British Military Prisoner of War. With a membership so widely scattered it is most difficult to keep the list up to date. Additions or alterations to the subjoined lists will be welcome. To see that these names are put on permanent record for future generations of Kewites should be looked upon as a duty by all our members. While the larger number of our soldier Kewites are in France, letters continue to reach us from practically all spheres of military operations.

Though engaged primarily in the sterner duties of war the flowers of the battlefields are not forgotten, and specimens for identification in letters are not uncommon. One Kewite in Macedonia, evidently hard pressed for paper, used the cover of the Journal for We deeply regret to report that, in addition to the eight names recorded in the Journals for and , eight more have made the supreme sacrifice for their country.

These are fully recorded in the " In Memoriam " pages. Others have had their full share of wounds and sickness, several, including Messrs. Barrett and C. Little, New Zealand, and W. Goodrich, S. Africa, have received their discharge, the two last-named having been wounded, rendering them unfit for future service. Captain R. Hayes, who was a young gardener at the outbreak of the War, has been awarded the Military Cross, and Lance-Corporal A.

Adamson, J Grenadier Gels. Allen, C. F Austrn. Armstrong, B Canadian Inf. Aubrey, A. E Prov. Canadian Inf. Dublin Fm. Baker, G. A Hants Begt. Barnett, M. Beale, J. Biggs, E. Bird, Lieut. H Spts. Birkinsliaw, F B. Bowell, E. Braggins, Lieut. Worcester Bgt. Briscoe, T. Bullock, T. M Canadian Inf. Campbell, Lieut. Malacca Bifles. Chipp, Major T. F Middlx.

Christie, J. C Surrey Bifles. Clements, T Hants Egt. Cowley, H. L 14th French I. Douglas, G Scottish Horse. Duley, A. M Somerst. Dunk, W B. Duval, B French Infty. Eavis, H B.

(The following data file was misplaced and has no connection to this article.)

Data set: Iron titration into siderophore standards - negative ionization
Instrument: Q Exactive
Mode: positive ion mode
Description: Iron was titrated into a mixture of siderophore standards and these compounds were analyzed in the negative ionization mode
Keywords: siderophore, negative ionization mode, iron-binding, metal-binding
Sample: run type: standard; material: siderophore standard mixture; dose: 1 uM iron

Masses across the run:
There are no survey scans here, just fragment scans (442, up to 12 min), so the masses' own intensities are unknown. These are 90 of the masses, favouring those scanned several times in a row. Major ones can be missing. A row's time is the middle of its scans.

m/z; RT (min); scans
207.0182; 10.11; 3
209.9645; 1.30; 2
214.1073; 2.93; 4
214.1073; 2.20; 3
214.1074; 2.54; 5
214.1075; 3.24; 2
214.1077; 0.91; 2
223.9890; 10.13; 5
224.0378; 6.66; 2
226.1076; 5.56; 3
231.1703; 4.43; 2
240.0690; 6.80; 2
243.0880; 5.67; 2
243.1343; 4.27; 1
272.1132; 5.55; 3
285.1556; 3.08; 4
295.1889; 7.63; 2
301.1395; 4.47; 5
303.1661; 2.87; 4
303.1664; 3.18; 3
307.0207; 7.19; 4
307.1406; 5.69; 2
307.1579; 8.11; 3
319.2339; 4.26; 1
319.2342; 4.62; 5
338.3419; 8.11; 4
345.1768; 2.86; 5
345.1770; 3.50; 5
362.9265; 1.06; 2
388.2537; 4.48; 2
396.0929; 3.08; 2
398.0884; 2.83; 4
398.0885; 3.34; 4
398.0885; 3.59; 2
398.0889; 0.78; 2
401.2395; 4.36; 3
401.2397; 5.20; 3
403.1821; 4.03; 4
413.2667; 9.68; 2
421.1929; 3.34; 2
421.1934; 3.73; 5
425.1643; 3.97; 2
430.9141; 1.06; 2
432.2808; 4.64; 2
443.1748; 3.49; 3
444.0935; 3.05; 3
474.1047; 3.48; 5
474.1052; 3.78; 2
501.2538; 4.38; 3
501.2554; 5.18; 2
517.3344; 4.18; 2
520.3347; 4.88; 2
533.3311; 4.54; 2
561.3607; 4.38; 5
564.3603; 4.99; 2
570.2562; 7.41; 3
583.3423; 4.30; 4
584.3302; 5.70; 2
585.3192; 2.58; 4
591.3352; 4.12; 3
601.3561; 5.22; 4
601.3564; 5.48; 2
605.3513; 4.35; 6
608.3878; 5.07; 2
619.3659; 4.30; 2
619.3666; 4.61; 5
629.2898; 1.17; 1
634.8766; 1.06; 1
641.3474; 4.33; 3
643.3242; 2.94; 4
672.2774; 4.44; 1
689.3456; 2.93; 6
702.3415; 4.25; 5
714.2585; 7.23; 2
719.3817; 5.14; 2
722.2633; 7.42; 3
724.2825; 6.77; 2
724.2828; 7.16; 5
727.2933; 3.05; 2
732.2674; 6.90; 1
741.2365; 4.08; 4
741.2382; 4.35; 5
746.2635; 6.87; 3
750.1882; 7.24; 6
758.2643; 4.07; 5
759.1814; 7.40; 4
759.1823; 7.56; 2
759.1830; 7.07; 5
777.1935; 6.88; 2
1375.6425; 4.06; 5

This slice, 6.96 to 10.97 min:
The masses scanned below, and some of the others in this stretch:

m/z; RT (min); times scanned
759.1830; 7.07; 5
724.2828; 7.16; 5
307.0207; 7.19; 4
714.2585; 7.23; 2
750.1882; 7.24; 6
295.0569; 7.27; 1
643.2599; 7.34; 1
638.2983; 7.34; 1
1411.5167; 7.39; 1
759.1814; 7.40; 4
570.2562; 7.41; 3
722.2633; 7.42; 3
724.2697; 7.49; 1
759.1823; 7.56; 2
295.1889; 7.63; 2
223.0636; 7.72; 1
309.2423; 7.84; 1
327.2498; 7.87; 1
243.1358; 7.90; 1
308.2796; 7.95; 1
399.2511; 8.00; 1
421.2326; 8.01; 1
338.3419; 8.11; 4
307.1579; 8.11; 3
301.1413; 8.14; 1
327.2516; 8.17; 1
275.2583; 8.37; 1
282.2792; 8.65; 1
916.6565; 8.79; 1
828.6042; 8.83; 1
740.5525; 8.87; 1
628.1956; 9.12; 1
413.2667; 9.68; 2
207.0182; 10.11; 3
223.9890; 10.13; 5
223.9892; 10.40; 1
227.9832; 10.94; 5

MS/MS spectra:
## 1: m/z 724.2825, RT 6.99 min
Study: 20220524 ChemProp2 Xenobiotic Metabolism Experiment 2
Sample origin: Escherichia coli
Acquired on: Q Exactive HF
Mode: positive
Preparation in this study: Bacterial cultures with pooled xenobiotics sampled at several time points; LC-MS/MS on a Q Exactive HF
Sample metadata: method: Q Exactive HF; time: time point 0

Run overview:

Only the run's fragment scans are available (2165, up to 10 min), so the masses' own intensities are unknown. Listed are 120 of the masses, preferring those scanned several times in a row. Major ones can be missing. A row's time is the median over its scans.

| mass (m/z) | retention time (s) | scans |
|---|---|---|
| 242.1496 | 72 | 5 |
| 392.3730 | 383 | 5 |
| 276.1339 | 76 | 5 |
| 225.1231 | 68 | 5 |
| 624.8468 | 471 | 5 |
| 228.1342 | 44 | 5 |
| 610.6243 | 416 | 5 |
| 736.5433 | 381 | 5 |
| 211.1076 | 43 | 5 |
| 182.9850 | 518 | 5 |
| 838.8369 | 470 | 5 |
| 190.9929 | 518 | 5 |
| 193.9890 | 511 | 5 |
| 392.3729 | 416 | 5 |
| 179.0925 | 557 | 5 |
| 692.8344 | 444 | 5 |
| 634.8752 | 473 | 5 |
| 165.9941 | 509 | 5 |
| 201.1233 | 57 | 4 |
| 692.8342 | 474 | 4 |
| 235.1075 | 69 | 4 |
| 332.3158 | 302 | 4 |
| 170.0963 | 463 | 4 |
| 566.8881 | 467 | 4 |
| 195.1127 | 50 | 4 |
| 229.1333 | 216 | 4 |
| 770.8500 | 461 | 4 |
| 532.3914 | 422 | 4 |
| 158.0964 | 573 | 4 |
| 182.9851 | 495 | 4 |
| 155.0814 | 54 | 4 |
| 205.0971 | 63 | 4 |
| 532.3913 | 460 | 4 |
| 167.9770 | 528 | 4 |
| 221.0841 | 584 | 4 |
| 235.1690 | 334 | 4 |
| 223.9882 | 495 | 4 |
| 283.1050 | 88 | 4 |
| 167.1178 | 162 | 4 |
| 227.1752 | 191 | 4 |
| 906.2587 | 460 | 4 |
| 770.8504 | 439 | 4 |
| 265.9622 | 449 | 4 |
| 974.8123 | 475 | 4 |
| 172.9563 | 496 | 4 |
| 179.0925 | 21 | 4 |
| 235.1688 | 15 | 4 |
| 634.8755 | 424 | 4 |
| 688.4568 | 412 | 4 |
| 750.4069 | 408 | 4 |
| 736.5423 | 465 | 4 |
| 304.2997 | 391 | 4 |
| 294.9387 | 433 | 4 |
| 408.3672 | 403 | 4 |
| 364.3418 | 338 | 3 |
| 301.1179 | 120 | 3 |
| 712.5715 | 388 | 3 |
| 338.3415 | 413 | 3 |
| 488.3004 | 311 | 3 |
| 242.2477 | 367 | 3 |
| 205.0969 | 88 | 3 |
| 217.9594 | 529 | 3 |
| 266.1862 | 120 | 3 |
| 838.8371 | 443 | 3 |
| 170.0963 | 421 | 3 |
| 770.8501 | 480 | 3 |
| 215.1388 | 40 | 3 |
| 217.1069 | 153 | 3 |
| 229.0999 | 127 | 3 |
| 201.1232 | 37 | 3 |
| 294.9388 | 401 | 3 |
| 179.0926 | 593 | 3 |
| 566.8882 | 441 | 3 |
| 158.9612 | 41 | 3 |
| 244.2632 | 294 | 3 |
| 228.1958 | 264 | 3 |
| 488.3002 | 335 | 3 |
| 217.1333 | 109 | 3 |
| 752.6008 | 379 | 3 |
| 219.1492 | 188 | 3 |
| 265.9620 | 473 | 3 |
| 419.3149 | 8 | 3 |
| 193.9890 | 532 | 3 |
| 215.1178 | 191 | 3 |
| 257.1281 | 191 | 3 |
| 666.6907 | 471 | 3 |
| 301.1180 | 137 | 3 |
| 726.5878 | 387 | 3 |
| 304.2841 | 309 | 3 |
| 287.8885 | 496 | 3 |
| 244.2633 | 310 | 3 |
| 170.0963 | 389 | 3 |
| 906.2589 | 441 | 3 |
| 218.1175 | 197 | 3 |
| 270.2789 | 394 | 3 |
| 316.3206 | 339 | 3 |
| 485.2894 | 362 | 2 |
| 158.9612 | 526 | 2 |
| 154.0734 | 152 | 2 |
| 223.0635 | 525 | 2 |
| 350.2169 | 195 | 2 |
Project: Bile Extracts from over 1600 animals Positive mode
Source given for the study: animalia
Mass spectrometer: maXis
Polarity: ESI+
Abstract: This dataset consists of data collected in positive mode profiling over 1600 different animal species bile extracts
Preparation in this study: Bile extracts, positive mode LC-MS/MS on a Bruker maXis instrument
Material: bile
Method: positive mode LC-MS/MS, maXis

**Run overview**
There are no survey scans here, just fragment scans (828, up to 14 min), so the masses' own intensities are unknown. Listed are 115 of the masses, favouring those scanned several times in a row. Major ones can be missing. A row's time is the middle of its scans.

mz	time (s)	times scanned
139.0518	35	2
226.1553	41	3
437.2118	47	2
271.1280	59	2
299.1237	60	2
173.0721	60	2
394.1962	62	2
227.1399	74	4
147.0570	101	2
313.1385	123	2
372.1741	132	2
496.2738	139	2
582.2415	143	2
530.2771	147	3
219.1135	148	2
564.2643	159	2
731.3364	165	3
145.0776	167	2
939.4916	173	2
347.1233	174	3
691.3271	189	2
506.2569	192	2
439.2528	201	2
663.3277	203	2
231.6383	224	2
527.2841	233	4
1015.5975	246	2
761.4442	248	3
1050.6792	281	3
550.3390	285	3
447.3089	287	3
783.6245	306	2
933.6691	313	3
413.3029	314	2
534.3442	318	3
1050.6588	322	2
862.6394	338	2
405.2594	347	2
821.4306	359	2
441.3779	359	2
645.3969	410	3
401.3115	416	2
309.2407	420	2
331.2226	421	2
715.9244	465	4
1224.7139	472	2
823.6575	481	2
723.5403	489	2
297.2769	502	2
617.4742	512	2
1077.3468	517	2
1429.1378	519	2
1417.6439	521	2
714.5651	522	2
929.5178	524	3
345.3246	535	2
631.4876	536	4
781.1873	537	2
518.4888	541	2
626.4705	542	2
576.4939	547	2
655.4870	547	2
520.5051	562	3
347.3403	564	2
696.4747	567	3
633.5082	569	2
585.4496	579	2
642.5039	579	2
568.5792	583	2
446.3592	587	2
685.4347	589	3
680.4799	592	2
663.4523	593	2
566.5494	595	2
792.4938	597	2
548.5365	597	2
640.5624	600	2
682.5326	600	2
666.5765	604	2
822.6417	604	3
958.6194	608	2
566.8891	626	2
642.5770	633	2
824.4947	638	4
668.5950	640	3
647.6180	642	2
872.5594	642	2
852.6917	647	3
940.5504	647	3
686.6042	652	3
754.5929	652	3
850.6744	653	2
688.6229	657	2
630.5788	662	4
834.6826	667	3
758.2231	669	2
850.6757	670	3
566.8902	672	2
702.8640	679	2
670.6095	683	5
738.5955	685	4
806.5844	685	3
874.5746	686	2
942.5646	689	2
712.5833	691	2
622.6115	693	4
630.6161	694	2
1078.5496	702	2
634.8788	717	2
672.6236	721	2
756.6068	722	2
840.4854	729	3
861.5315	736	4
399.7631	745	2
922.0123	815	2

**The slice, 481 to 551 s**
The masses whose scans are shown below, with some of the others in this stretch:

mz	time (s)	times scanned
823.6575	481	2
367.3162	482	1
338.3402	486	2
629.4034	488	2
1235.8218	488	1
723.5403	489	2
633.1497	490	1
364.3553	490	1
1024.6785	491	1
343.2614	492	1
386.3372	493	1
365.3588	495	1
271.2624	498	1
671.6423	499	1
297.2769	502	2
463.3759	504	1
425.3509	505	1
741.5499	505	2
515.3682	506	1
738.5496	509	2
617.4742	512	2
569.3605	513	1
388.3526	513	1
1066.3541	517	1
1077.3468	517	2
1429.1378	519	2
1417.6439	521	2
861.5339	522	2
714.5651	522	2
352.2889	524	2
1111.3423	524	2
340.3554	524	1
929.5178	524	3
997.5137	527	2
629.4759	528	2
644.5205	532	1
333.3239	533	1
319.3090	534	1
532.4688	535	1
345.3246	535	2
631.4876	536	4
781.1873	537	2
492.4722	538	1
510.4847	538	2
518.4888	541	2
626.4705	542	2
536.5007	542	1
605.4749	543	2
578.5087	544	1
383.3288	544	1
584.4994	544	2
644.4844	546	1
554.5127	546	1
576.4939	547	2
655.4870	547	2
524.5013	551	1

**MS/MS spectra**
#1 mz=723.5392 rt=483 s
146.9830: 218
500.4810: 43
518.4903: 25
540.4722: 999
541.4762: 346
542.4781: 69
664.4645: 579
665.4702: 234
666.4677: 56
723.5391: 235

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Newman, Lieut. Philpott, G. Surrey Regt. Sprague, T. Raffill, C. Units, j Turrill, W. B SanitaryOorps. Bichardson, L. M Civ. N Civ. Buck, E E. J Mach. Buck, H B. Royal Scott. Scott was a native of East Wemyss, Fife, and was born on April 29, Being a keen student of systematic botany he competed for and won a post in the Herbarium, rendered vacant by the retirement of Mr. H e arrived at Kew shortly after the outbreak of hostilities, and soon settled down to his work. During his short term he showed himself to be a careful and critical worker and a sympathetic and sociable colleague and friend.

When he became interested in Australian botany it seemed likely that he would fill a long-felt want in the scientific work of the establishment, as there had been little done at Kew on the flora of that country since the death of Bentham. Like most Scotsmen he inherited a very considerable amount of caution, and he was ever ready to obtain the opinion of a colleague in settling knotty points.